In this article we will discuss how we can create an overlay view above an Activity with the help of PhoneWindow and its inner class DecorView.

As we discussed in previous post, when an Activity is launched, a window is created in order to render the views and interact with the user. Usually this is a full screen window but developers have also the option to display a non full screen activity with the relevant Theme (like floating windows or render activity through a group of other activities like in an ActivityGroup).

But what happens under the hood? If we dive deeper in Android source code we will see that most of all these, happen around an implementation of Window’s abstract class, which is called PhoneWindow.

When an activity starts, the ActivityManager along with WindowManager request the creation of a PhoneWindow. PhoneWindow is responsible for holding the activity’s view hierarchy. Creation of PhoneWindow is requested by activity’s attach internal method:

Activity.java

final void attach(Context context, ActivityThread aThread,
        Instrumentation instr, IBinder token, int ident,
        Application application, Intent intent, ActivityInfo info,
        CharSequence title, Activity parent, String id,
        NonConfigurationInstances lastNonConfigurationInstances,
        Configuration config, String referrer, IVoiceInteractor voiceInteractor) {
    attachBaseContext(context);
	
	...
    
    mWindow = new PhoneWindow(this);
	
	...
 }

You can read a really insightful article on PhoneWindow and the whole window creation process here.

PhoneWindow has two important members:

  • DecorView mDecor – which is the top-level view of the window, containing the window decor (like the activity's window background)
  • ViewGroup mContentParent – which is the view in which the window contents are placed (for example the user's view layout) and is either the DecorView itself, or a child of DecorView where the contents go

DecorView is an inner class of PhoneWindow

private final class DecorView extends FrameLayout implements RootViewSurfaceTaker { ... }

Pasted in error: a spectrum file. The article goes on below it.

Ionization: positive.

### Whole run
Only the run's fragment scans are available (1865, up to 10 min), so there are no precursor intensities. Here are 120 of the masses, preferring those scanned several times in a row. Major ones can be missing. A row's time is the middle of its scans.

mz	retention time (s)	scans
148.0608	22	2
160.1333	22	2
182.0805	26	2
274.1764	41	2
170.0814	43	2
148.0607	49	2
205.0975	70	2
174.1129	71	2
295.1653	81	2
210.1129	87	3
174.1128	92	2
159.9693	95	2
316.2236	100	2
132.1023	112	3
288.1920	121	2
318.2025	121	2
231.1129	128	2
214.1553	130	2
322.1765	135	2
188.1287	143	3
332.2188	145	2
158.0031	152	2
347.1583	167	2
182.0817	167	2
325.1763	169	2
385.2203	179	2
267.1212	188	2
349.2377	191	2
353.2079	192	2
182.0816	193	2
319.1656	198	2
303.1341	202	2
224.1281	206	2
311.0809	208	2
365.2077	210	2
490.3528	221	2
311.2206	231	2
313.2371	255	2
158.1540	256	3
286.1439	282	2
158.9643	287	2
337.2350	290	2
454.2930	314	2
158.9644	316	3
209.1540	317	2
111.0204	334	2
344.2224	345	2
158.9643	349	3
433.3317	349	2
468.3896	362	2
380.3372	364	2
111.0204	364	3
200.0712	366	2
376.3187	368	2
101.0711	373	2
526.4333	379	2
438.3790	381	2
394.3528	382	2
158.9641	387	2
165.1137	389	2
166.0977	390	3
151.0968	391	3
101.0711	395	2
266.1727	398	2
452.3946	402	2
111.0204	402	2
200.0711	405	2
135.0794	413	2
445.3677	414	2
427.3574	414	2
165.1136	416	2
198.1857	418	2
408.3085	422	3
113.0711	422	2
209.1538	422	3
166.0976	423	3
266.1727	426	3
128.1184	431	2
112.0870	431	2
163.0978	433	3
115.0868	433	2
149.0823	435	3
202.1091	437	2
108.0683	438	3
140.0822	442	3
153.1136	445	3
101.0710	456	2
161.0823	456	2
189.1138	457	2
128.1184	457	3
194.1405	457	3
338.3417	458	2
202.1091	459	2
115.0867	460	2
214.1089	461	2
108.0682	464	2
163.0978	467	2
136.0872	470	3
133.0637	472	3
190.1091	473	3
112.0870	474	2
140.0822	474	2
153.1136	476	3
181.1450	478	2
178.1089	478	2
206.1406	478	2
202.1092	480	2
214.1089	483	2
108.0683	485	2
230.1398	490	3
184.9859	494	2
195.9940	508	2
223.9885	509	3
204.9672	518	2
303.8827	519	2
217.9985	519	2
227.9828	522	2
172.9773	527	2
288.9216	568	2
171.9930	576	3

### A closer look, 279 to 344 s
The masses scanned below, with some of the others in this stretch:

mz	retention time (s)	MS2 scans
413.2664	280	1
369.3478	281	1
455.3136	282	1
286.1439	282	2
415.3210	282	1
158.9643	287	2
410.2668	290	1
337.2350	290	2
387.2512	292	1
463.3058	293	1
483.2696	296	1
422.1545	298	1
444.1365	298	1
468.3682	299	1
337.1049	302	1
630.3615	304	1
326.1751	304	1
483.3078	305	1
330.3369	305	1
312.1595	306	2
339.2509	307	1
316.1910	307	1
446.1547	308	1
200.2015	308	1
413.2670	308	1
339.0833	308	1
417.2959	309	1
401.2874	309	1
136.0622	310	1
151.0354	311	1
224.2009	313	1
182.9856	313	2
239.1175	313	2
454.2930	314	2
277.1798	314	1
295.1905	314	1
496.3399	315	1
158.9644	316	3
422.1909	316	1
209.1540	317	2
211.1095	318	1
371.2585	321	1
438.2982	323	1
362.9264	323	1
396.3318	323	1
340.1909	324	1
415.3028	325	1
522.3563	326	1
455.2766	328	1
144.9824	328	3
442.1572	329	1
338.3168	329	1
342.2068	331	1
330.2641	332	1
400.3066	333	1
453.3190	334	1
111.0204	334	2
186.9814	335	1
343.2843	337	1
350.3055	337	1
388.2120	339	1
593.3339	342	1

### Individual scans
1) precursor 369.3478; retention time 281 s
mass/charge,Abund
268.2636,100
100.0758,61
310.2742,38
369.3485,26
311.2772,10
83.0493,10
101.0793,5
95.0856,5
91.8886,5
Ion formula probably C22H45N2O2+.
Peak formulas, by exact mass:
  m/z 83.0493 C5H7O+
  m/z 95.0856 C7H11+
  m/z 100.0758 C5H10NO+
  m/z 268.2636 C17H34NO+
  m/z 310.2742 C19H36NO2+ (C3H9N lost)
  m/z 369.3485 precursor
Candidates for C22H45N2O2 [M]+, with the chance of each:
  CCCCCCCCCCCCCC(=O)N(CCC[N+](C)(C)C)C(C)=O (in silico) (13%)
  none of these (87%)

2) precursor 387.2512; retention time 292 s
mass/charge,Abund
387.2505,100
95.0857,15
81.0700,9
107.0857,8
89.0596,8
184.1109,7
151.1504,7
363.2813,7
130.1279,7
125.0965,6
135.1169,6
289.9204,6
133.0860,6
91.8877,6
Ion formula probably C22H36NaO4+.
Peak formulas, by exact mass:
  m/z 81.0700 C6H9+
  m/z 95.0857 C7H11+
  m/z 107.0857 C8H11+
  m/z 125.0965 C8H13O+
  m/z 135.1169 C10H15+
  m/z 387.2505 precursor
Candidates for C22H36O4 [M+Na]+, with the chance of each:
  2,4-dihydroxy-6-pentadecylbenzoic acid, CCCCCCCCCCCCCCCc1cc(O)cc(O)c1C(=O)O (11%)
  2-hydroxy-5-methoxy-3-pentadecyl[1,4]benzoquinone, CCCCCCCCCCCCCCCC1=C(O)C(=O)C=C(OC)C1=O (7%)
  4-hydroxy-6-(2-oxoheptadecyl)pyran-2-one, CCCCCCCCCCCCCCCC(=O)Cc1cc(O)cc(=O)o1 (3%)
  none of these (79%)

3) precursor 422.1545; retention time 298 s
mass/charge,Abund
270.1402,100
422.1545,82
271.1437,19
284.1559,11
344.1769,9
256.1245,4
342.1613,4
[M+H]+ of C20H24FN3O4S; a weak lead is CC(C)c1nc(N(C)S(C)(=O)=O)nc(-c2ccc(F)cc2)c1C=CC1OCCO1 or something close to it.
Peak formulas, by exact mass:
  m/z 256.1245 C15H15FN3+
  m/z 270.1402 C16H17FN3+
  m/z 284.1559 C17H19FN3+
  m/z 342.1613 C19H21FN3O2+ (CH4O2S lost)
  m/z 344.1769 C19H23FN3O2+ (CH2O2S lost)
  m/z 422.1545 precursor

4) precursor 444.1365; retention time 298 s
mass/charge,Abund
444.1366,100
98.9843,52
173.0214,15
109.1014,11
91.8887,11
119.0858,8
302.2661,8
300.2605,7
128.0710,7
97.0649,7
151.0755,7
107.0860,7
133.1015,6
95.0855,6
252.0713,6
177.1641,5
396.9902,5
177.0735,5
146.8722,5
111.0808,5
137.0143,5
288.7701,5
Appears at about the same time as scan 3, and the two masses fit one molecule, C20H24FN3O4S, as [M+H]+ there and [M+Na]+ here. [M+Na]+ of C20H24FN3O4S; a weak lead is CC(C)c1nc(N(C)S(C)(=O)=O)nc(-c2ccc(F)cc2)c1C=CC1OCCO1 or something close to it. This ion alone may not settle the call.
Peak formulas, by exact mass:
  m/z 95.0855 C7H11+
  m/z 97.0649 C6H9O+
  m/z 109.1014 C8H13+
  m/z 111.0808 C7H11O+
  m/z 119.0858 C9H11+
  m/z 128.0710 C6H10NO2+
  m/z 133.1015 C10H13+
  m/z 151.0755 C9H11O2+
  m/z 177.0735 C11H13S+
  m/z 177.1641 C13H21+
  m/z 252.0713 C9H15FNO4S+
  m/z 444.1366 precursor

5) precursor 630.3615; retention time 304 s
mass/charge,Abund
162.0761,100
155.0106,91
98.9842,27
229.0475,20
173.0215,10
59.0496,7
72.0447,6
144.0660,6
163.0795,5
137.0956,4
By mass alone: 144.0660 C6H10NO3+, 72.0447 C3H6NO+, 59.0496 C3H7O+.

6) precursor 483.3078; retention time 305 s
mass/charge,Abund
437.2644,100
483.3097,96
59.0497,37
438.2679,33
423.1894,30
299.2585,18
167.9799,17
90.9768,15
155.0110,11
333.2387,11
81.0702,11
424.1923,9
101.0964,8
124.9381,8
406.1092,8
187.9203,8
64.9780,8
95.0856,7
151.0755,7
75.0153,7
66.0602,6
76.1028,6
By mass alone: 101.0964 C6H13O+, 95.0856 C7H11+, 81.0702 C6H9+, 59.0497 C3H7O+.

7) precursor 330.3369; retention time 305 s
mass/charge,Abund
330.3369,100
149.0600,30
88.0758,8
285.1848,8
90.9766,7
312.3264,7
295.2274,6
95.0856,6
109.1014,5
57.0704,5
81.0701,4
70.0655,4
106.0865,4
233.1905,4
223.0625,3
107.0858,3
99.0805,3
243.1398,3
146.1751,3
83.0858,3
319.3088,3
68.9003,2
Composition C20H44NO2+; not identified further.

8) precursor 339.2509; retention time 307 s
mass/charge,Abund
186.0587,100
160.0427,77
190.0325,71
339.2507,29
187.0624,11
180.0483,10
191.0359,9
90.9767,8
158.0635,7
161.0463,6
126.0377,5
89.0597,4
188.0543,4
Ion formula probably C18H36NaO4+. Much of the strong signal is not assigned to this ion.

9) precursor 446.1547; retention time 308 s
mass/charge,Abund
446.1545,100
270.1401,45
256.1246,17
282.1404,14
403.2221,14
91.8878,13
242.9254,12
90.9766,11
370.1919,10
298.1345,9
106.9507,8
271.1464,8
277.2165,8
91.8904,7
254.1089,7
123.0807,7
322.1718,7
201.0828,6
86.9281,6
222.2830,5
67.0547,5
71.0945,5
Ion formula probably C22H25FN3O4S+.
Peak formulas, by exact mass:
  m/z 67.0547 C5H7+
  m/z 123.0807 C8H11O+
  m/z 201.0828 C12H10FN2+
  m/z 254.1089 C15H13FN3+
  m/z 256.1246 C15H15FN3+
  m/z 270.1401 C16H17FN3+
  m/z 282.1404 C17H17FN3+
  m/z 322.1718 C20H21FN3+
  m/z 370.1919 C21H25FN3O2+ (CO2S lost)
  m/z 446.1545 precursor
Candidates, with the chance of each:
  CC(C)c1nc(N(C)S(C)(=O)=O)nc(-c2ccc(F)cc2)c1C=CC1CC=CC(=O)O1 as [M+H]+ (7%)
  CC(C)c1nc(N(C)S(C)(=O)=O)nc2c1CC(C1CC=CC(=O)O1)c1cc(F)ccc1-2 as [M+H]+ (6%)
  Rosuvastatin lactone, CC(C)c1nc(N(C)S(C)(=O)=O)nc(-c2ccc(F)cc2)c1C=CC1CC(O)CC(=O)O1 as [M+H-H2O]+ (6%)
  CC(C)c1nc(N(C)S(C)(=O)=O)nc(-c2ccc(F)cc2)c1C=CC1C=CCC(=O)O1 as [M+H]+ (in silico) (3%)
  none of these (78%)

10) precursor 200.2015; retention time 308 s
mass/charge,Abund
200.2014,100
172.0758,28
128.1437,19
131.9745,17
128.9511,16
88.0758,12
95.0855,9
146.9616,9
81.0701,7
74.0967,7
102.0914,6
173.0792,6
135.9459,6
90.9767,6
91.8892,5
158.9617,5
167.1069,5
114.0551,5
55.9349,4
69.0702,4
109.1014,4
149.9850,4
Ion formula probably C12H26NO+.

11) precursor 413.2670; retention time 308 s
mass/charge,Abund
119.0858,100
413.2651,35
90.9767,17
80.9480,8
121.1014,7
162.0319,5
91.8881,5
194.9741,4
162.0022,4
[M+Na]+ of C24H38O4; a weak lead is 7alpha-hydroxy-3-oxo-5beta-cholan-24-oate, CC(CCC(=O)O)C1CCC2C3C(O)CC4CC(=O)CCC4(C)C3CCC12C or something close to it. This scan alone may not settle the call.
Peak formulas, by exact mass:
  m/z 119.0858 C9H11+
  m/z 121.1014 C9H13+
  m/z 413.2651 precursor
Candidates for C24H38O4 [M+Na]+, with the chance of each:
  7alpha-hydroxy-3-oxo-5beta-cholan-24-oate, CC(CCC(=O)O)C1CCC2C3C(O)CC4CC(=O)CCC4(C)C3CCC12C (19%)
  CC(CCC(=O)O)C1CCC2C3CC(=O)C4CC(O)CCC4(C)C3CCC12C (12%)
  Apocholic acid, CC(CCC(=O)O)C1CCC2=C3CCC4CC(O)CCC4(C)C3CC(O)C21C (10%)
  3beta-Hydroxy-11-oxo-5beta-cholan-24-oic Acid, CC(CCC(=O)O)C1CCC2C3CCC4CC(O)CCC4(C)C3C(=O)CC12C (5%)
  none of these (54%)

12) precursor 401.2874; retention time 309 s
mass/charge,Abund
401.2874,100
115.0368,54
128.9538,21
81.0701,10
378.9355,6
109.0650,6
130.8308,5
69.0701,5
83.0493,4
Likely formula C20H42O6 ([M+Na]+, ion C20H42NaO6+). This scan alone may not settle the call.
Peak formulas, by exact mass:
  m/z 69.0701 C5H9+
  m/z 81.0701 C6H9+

and is nothing more than a a FrameLayout. DecorView is the root view in an activity’s window view hierarchy. Based on the theme specified for an activity or for the application in general (or any Window flags and features requested), the layout of DecorView is created.

For example if developer has not requested any specific feature or flags, window’s DecorView is installed and then its clild view is inflated from a layout resource xml file and added to the DecorView. The default basic layout is stored in a file called screen_simple.xml. Depending on different settings a different layout resource is inflated.


...

if(..){}
else if(..){}
else{
	layoutResource = com.android.internal.R.layout.screen_simple;
}
...
  	  
View in = mLayoutInflater.inflate(layoutResource, null);
	  
decor.addView(in, new ViewGroup.LayoutParams(MATCH_PARENT, MATCH_PARENT));
	
...

If we look into screen_simple.xml file, we will see that it includes a simple LinearLayout with a ViewStub and a FrameLayout as child views.

<?xml version="1.0" encoding="utf-8"?>
<LinearLayout xmlns:android="http://schemas.android.com/apk/res/android"
    android:layout_width="match_parent"
    android:layout_height="match_parent"
    android:fitsSystemWindows="true"
    android:orientation="vertical">
    <ViewStub android:id="@+id/action_mode_bar_stub"
              android:inflatedId="@+id/action_mode_bar"
              android:layout="@layout/action_mode_bar"
              android:layout_width="match_parent"
              android:layout_height="wrap_content"
              android:theme="?attr/actionBarTheme" />
    <FrameLayout
         android:id="@android:id/content"
         android:layout_width="match_parent"
         android:layout_height="match_parent"
         android:foregroundInsidePadding="false"
         android:foregroundGravity="fill_horizontal|top"
         android:foreground="?android:attr/windowContentOverlay" />
</LinearLayout>

If we do not explicity set our own content view when creating the Activity this is how our view hierarchy will be structured on a Nexus 4 running Android 4.3:

However, something that is worth mentioning here is the radical change of the view hierarchy structure under DecorView since Android Lollipop. As we may see in screenshot below, if we do not set any special flags nor we set our content view (like the previous example on Nexus 4) this is how the view hierarchy will be structured on a Nexus 5 running Android 5.1

We can easily identify here that DecorView does not have a single LinearLayout as a child view anymore, but it also includes another two views, our status and navigation bar! The order of these views have an impact on several aspects of our view tree but we will cover this in a future article.